They’re the fluffy, white, confections of mystery. What are marshmallows made of, where did they come from, and how are they related to the marshmallow plant? Marshmallows have a history that reaches back to ancient civilizations and they are still a big part of American tradition and pop culture today.
What Are Marshmallows?
The marshmallow plant, Althaea officinalis, was used medicinally in ancient times to treat sore throats. The Egyptians added honey to this concoction, which may have been the first predecessor to marshmallow candy.
The Egyptians used the soft, spongy pith of the marshmallow plant, which was boiled in honey or sugar syrup, to create a chewy candy-like substance. In 19th-century France, candy makers whipped the sap of the marshmallow plant into a fluffy confection which even more closely resembled the modern marshmallow. Although this candy was quite popular in France, the process of extracting the sap was quite laborious. Candy makers began to look for an alternate way to create the fluffy, chewy, white confection and found it with egg whites and gelatin.
The replacement of marshmallow sap with gelatin and egg whites gave birth to the modern marshmallow. In 1948, American inventor Alex Doumak created a fully automated marshmallow making process, which made them even easier and more inexpensive to produce. The automated extraction created the recognizable cylindrical shape of marshmallows that most people are familiar with today.
The Modern Marshmallow
Today, marshmallows come in all sizes, shapes, colors, and flavors. From jumbo to miniature, there is a marshmallow to fit every application. Jumbo marshmallows are often used to make smores, while miniature marshmallows are used for hot cocoa, cookies, and other confections. Marshmallows can even be found in a variety of flavors such as vanilla, strawberry, or even peppermint. Marshmallows can even be cut into festive shapes, like Christmas trees or Easter bunnies.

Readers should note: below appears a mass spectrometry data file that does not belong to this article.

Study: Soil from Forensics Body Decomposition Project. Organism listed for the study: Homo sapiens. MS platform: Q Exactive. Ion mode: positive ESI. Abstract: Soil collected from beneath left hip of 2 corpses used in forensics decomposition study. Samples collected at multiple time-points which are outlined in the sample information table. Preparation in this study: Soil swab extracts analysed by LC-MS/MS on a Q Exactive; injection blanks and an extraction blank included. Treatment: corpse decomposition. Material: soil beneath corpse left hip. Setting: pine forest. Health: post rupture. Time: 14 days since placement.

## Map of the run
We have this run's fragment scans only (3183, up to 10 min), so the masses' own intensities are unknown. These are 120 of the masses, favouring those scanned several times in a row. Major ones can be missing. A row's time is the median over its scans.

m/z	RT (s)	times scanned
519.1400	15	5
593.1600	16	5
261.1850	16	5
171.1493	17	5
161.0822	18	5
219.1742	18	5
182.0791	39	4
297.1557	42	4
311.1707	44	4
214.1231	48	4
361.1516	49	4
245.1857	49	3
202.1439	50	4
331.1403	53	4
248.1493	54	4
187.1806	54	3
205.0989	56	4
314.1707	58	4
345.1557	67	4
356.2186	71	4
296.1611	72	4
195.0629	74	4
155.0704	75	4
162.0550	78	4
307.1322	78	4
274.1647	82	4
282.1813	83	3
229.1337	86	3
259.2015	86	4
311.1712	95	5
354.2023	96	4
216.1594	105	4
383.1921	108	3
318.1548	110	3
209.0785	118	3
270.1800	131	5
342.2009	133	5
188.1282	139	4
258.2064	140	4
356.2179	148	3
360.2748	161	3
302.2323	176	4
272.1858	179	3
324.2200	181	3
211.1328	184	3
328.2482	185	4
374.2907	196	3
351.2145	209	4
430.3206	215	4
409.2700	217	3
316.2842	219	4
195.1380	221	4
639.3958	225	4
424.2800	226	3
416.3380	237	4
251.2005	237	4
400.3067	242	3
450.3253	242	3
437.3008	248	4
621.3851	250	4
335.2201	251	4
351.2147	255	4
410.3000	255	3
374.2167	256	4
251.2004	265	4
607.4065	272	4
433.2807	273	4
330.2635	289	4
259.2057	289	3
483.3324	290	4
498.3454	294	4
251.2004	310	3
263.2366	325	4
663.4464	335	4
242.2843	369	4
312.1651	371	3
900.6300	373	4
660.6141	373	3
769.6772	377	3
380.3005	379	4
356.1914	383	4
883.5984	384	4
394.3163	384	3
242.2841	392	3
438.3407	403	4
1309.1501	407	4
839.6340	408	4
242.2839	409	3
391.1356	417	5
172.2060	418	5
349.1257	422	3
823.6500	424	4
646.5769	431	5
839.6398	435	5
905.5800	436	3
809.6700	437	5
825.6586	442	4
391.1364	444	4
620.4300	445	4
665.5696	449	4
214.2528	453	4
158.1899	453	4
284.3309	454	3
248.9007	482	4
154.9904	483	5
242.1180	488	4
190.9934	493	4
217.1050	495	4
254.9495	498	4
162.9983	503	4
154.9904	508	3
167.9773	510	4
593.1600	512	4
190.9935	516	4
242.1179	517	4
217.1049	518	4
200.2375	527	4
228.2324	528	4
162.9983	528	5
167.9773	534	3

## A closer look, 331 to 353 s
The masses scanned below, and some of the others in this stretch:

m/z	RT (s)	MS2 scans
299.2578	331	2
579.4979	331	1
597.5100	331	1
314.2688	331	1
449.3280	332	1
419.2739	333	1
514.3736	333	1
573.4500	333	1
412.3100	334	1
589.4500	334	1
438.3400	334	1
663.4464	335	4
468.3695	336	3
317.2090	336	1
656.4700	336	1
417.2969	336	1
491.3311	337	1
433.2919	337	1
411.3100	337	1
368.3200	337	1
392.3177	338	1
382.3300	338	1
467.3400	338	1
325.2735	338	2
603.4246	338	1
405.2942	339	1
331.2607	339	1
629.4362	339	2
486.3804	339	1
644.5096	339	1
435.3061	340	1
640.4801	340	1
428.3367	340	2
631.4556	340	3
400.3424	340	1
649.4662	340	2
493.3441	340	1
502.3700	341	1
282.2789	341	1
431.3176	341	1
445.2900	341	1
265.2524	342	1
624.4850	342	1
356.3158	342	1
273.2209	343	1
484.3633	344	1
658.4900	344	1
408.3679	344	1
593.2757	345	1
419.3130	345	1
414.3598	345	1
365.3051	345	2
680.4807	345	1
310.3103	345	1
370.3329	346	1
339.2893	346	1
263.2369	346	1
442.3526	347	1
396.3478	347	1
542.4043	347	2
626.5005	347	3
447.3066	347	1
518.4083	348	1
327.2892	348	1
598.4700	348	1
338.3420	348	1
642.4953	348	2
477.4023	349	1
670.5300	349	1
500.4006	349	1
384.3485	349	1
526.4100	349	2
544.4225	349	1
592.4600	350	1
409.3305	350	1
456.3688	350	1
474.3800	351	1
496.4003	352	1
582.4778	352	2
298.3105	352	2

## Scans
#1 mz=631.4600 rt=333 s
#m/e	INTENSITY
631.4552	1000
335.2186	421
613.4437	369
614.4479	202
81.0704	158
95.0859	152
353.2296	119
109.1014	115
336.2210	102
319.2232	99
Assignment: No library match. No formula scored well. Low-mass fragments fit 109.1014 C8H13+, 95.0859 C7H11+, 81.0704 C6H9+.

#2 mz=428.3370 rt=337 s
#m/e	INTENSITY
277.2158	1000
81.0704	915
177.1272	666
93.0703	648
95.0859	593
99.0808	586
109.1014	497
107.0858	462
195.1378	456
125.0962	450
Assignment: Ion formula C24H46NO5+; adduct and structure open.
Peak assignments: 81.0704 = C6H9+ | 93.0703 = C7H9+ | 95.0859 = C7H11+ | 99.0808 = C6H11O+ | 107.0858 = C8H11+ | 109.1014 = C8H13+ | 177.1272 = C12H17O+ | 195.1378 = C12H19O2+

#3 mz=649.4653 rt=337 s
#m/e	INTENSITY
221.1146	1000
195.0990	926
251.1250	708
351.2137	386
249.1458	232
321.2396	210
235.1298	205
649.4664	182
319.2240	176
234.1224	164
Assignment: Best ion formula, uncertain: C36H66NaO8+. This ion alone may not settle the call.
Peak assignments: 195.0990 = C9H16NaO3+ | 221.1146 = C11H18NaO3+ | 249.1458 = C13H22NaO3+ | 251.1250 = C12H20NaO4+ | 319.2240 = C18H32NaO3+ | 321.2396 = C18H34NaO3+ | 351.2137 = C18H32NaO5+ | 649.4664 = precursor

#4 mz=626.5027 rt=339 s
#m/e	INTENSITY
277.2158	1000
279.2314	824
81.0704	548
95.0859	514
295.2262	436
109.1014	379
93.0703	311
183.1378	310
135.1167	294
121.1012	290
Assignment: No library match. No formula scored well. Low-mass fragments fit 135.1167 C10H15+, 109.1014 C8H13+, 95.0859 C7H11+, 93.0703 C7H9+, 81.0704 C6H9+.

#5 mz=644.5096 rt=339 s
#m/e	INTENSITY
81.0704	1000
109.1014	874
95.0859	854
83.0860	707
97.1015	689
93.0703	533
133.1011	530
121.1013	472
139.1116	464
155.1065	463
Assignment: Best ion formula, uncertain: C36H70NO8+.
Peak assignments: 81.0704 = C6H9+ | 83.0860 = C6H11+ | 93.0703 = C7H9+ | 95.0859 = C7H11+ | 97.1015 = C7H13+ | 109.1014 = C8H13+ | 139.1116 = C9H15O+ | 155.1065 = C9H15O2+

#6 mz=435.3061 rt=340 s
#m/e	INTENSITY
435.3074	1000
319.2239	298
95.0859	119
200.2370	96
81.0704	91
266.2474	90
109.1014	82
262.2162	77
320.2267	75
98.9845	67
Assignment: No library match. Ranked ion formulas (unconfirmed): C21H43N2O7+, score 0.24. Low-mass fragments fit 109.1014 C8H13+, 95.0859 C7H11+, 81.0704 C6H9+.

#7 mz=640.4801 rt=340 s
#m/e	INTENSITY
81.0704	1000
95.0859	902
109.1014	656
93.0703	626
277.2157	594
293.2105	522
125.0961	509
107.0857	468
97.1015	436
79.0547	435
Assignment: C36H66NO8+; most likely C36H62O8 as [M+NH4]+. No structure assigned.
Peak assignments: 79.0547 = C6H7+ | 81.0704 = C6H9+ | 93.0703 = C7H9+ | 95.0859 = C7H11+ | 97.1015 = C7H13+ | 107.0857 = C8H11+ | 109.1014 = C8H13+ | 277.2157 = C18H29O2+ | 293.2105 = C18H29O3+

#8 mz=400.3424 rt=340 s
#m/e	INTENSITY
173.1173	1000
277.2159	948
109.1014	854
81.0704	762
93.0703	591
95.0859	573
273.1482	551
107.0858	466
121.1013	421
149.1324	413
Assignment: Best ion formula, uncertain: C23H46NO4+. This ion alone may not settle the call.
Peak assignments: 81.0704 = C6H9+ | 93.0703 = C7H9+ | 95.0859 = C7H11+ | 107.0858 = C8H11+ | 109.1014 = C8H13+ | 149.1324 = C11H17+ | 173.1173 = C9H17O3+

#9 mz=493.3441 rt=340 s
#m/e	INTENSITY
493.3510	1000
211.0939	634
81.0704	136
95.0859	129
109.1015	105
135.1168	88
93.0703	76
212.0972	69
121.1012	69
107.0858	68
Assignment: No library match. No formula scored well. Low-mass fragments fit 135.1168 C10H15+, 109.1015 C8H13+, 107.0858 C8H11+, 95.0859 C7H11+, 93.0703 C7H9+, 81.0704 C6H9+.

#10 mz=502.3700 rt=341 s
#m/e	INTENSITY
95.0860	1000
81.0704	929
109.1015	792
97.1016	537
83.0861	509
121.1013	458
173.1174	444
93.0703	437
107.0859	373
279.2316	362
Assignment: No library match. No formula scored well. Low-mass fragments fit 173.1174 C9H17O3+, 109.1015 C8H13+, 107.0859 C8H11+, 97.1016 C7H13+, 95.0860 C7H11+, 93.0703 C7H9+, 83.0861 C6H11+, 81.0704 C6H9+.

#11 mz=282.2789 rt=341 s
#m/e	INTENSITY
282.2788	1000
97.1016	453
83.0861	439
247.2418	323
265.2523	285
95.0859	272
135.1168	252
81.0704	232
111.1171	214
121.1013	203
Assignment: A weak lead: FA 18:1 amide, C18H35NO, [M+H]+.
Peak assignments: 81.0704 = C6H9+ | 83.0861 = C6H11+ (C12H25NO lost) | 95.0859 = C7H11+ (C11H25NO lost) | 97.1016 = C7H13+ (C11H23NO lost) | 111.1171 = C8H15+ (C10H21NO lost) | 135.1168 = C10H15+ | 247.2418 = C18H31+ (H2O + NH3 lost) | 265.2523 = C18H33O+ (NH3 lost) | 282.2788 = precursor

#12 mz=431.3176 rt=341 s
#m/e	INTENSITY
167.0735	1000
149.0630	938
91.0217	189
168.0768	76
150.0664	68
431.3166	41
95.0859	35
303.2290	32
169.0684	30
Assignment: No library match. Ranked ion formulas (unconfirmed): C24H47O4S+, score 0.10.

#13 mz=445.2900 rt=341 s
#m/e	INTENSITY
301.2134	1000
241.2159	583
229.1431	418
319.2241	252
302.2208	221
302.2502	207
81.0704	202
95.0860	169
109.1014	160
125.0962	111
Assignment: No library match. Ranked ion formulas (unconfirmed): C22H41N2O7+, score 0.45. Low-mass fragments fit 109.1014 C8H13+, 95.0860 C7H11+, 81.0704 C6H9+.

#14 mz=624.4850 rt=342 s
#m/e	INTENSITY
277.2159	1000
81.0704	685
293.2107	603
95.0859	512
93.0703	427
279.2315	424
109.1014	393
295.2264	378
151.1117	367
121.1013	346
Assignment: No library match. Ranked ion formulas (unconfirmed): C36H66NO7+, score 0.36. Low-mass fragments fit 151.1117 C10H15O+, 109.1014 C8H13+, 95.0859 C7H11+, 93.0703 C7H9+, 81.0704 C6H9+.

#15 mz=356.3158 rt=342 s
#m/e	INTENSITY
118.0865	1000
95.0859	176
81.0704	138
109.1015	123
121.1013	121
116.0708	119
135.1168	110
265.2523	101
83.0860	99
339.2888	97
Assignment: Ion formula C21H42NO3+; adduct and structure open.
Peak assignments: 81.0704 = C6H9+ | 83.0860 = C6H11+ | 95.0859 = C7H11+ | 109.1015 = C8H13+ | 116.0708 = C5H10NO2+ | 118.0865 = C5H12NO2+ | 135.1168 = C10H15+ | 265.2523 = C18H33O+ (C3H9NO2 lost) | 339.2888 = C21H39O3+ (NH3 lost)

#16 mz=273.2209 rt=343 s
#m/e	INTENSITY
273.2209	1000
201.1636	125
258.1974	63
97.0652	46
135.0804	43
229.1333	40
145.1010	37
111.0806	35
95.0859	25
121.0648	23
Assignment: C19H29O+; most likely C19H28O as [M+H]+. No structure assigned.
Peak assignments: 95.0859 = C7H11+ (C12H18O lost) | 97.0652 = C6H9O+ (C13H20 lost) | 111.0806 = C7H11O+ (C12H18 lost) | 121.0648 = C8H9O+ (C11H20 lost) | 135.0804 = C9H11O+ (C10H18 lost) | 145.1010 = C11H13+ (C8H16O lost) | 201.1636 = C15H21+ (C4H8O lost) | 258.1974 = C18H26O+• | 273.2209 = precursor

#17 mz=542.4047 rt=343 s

Marshmallow fluff, a spreadable version of the marshmallow, is a favorite sandwich spread for many American children. It is often paired with peanut butter for a salty sweet sandwich that kids adore. Marshmallow fluff is also used in many homemade fudge recipes.
Peeps, the popular Easter candy, are simply marshmallows shaped as baby chicks and rolled in colorful sugar. These fluffy Easter treats have become a staple Easter basket item and have become a pop culture icon.
Thanks to the new automated marshmallow making process in the mid 20th century, marshmallow became a common ingredient in American cooking.
From ambrosia salad to Christmas cookies, and sweet potato casserole, marshmallows were no longer just a novelty. Even today, Thanksgiving Day wouldn't be the same without the gooey, sticky, sweet marshmallow topping on sweet potato casserole.
Marshmallows have become a part of childhood traditions thanks to smores and rice crispy treats. No summer camp or backyard campfire experience would be the same without roasting marshmallows for smores. Learning to make the perfect toasted marshmallow is a memorable childhood experience for most. Rice crispy treats, which have gone from a favorite homemade treat to a mass-produced snack bar, use marshmallows as the gooey, sweet glue that holds the rice crispies together.